Like GMSN!, I’ve already selected a RYO module for my project, the Optodist. The next similarity is their VC Sequencer, an 8-step sequencer akin to the Pure Sequencer but with positive and negative voltages per step. With the gate expander you also get the gate outputs per step, and you can run use units to give you 16-steps, however 16-steps of knob twiddling in four vertical rows is ideal. Also featured is a reset and forward / reverse modes, and clock in/out. With the VC you can use voltage to control the step direction (e.g. triangle provides a pendulum sequence, saw wave is back, and anything in between these and other waves) which is a great feature. You can also run it at audio rates to generate a waveform, and the knobs effectively shape that waveform. Again like the Pure Sequencer the VC would need a quantiser.
Due to the similarity of Pure Sequencer that’s the target to beat. Unlike most Eurorack systems I’m not looking for space reduction, so the compact advantage of the VC doesn’t apply. Given the added feature of voltage control for step direction this makes it through to the final round for the bass.
The Razmasynth is an interesting looking module. At its heart it’s another 8-step sequencer, although it’s main feature is its 8 playing modes (Forward, Backward, Forward/Backward, Pendulum, Crab, Crawl, Random, Brownian). It also has trigger mute buttons per step, and reset. It doesn’t have slew or individual gate outputs per step.
At first I was put off by the type of potentiometers used, but a quick look at the build guide indicates I could use the same 9mm Alpha pots I’m using on most of my equipment. At 50 euros for the kit and AU$40 for the common parts, it comes in at a reasonable price. This comes close into consideration for bass, but given the RYO VC also has adjustable modes (via voltage control) and offers gate outs the VIII just falls short.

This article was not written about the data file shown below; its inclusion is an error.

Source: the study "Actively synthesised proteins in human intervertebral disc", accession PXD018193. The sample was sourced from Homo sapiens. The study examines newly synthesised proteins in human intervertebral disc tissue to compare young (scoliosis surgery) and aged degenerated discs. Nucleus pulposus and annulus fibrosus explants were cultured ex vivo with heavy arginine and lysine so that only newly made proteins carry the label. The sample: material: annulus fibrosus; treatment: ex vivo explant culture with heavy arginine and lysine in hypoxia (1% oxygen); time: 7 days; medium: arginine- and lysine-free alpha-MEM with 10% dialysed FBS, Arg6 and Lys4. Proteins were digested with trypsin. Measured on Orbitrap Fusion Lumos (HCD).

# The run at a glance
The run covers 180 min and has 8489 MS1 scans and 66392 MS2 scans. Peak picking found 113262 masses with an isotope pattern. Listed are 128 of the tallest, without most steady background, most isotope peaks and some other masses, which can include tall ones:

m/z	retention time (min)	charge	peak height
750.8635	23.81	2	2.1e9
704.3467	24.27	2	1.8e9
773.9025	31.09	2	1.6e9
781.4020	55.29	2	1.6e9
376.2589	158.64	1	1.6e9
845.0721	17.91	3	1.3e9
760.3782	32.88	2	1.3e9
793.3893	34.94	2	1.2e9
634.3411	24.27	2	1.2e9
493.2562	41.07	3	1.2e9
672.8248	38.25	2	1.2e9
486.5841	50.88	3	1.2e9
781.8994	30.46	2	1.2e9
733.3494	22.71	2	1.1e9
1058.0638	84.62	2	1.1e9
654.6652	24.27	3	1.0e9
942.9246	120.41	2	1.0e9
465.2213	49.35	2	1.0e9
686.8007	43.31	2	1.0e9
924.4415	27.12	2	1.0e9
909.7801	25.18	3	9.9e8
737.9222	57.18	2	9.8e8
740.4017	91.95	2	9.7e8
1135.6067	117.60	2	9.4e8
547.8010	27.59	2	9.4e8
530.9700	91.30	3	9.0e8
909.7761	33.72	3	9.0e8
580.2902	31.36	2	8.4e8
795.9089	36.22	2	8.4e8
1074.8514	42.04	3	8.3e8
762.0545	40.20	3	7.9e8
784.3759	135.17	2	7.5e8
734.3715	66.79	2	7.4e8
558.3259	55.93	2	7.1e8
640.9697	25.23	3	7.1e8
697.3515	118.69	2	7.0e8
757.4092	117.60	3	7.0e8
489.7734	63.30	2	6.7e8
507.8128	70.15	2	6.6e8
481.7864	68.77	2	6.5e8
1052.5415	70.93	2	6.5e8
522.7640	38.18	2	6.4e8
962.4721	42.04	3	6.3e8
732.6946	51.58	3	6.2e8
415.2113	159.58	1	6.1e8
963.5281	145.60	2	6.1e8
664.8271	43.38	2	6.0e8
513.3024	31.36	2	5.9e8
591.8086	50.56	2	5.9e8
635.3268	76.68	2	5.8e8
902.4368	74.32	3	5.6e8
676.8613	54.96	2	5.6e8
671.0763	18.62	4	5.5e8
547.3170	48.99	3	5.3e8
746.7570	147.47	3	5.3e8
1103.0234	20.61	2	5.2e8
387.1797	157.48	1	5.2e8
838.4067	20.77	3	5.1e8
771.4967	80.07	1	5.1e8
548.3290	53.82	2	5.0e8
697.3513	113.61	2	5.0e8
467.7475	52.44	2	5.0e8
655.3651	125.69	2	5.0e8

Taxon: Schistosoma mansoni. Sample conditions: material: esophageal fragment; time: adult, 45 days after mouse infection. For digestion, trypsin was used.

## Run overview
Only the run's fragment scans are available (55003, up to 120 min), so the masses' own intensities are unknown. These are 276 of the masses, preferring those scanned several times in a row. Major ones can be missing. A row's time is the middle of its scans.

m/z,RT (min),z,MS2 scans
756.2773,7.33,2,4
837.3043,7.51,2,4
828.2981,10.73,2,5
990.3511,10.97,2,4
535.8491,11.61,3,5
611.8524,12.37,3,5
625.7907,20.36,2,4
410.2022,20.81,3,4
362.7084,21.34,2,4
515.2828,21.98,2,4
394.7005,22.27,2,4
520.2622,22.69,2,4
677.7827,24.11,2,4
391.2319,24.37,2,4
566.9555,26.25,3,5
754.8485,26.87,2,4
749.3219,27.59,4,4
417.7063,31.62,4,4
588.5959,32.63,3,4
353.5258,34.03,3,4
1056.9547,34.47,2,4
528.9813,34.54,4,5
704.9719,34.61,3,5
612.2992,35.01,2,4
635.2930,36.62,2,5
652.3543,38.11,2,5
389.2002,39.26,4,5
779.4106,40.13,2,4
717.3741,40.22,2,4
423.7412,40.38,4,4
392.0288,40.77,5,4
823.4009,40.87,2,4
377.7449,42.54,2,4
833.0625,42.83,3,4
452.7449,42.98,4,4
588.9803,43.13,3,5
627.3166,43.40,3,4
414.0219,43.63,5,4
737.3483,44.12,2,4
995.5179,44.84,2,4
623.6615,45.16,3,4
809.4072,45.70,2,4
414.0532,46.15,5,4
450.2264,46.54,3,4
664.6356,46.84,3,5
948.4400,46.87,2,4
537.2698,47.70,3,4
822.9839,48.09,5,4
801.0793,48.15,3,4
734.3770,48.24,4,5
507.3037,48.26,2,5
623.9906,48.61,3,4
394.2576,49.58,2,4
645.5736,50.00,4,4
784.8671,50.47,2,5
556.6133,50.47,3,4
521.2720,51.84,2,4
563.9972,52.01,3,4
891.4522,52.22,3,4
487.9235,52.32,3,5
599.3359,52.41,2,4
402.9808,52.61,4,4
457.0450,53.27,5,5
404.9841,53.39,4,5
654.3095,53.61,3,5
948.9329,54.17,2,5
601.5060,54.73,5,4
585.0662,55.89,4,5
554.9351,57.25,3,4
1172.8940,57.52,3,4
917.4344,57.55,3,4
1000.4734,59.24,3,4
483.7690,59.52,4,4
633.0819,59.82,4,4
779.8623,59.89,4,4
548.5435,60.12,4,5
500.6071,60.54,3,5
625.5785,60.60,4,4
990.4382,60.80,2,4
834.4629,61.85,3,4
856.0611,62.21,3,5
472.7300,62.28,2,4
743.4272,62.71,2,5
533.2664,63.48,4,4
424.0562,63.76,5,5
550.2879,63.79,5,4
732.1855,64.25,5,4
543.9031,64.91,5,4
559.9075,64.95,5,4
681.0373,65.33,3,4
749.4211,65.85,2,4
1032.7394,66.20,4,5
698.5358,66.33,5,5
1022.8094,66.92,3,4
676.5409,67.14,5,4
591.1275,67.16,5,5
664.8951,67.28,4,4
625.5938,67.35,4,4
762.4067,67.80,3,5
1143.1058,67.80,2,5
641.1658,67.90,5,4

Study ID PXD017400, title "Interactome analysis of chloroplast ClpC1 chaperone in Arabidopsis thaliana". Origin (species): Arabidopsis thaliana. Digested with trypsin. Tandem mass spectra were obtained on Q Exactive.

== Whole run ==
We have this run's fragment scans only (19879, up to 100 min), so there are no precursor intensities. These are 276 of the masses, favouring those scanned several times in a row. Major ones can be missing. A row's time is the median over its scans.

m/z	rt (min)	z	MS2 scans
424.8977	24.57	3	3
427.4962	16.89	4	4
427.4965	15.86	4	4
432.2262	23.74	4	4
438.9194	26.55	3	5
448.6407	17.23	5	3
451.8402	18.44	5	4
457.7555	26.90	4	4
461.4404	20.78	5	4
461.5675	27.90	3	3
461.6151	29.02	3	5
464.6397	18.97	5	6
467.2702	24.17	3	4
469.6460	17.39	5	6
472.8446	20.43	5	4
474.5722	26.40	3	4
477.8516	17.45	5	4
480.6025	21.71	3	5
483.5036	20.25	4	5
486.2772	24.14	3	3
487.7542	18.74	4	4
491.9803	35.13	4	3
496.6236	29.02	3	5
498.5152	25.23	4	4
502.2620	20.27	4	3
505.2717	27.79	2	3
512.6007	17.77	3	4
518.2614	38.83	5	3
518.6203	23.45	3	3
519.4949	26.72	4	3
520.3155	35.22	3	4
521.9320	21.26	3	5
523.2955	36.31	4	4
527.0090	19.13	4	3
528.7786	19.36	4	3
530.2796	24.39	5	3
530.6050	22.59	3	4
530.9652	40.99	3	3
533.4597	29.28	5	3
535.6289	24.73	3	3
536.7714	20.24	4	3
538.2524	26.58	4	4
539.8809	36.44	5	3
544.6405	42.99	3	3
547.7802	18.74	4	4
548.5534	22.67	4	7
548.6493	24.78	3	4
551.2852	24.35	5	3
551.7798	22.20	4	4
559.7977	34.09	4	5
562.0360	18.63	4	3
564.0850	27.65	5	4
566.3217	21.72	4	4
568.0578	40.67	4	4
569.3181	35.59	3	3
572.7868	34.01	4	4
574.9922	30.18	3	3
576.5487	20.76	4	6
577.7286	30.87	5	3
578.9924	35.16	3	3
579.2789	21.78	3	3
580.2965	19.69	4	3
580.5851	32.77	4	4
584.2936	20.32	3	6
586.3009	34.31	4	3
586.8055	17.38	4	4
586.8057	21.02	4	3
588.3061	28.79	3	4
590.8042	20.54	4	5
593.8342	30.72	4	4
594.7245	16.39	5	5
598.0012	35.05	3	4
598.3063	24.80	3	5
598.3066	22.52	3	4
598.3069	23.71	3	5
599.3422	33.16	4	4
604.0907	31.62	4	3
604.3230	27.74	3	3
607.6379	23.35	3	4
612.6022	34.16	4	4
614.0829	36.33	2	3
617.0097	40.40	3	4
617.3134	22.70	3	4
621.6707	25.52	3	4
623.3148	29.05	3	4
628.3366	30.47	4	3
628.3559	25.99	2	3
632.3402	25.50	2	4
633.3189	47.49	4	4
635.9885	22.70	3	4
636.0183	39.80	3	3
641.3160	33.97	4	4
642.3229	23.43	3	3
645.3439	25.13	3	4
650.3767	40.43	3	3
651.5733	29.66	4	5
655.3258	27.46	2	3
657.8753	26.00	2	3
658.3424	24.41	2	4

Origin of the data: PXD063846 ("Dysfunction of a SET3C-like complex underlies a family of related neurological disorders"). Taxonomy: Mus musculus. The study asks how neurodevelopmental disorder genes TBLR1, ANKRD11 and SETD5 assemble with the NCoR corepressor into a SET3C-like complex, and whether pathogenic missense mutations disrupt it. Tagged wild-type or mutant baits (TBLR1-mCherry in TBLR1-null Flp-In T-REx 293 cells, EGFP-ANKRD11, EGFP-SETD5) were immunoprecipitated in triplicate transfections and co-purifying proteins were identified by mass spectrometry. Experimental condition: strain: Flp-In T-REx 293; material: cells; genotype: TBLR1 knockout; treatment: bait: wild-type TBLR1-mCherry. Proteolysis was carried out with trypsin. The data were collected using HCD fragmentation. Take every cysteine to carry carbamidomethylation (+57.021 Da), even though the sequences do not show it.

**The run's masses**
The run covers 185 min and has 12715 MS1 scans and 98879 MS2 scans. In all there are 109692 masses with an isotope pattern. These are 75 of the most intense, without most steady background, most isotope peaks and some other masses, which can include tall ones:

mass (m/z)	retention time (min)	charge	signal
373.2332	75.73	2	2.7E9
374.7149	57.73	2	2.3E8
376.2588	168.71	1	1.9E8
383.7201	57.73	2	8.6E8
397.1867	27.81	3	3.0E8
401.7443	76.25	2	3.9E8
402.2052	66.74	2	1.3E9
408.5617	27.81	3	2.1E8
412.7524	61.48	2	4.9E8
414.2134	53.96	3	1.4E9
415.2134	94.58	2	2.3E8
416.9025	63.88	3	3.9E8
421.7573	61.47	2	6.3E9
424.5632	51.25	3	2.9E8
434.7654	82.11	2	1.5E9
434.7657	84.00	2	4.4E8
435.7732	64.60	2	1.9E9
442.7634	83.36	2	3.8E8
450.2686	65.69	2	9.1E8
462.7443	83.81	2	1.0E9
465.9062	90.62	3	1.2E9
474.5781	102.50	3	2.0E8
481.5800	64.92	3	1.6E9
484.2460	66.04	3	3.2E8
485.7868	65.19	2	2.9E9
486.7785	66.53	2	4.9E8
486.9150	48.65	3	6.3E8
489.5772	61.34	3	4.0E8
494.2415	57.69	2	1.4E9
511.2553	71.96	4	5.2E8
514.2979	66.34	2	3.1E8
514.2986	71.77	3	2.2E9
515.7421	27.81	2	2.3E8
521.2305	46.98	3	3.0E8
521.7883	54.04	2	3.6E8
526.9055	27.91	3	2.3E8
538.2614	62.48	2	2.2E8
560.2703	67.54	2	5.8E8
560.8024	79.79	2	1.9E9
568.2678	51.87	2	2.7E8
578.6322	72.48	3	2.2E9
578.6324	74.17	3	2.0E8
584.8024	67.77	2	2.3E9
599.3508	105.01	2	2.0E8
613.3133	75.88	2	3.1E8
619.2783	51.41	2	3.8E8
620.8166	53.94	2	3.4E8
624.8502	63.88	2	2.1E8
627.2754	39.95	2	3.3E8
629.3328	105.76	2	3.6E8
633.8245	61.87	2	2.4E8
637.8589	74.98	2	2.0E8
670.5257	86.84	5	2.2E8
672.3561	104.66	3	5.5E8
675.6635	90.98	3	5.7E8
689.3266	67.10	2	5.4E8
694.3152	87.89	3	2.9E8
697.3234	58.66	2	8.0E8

Manufacturer’s link: http://www.razmasynth.com/io/VIII.html
Synthrotek Sequence 8
There’s yet another 8-step DIY sequencer on the market, the Sequence 8 from Sythrotek. At first glance it’s similar to the RYO, but for a slightly more expensive price it offers some additional features. Firstly, it has 3 CV outputs with voltage limit controls, which could be used to drive three oscillators or sent to a filter etc. It also has clock in/out with coarse and fine control over the internal clock, and gate outputs per step, and a hold/freeze feature using either manual pushbutton or the current step. Then, it has a controllable random feature which introduces random stepping/stutter in the sequence, and the ability to manual step through each step with a pushbutton.
Like the Pure and VC sequencers above, a quantiser would be preferable (to avoid a lot of manual tuning), however the advantage of the Sequence 8 is the multiple CV outputs without the need for a buffered multiple and attenuator, so for a bass you quickly change more than just the pitch. For this and the other extra features, it makes it through to final selection.
Manufacturer’s link: http://www.synthrotek.com/products/modular-circuits/sequence-8/
Division 6 Dual Mini Sequencer
I thought I’d include a picture here to do this tiny thing justice (and because there’s no video showing the dual version). Division 6 have managed to cram a lot into a tiny package. It has 2 x 16 step sequencers which can be daisy-chained to make a 32 step, or the second sequencer can be used to transpose steps on the other. It’s limited to 5 octaves, however the little keyboard can be used to play notes when not sequencing which is useful. In addition to the gate out, it has an accent out which can be programmed per step to trigger something. This too makes my shortlist for the bass sequencer. Despite not seeming to have reversal and other similar options, the two sequencers means you could use one for bass pitch and another for something like filter cutoff. It also has more steps that the options so far and comes in at only 90 euros for the kit.
Manufacturer’s link: http://division-6.com/products/dual-mini-sequencer.php
Din Sync ModSeq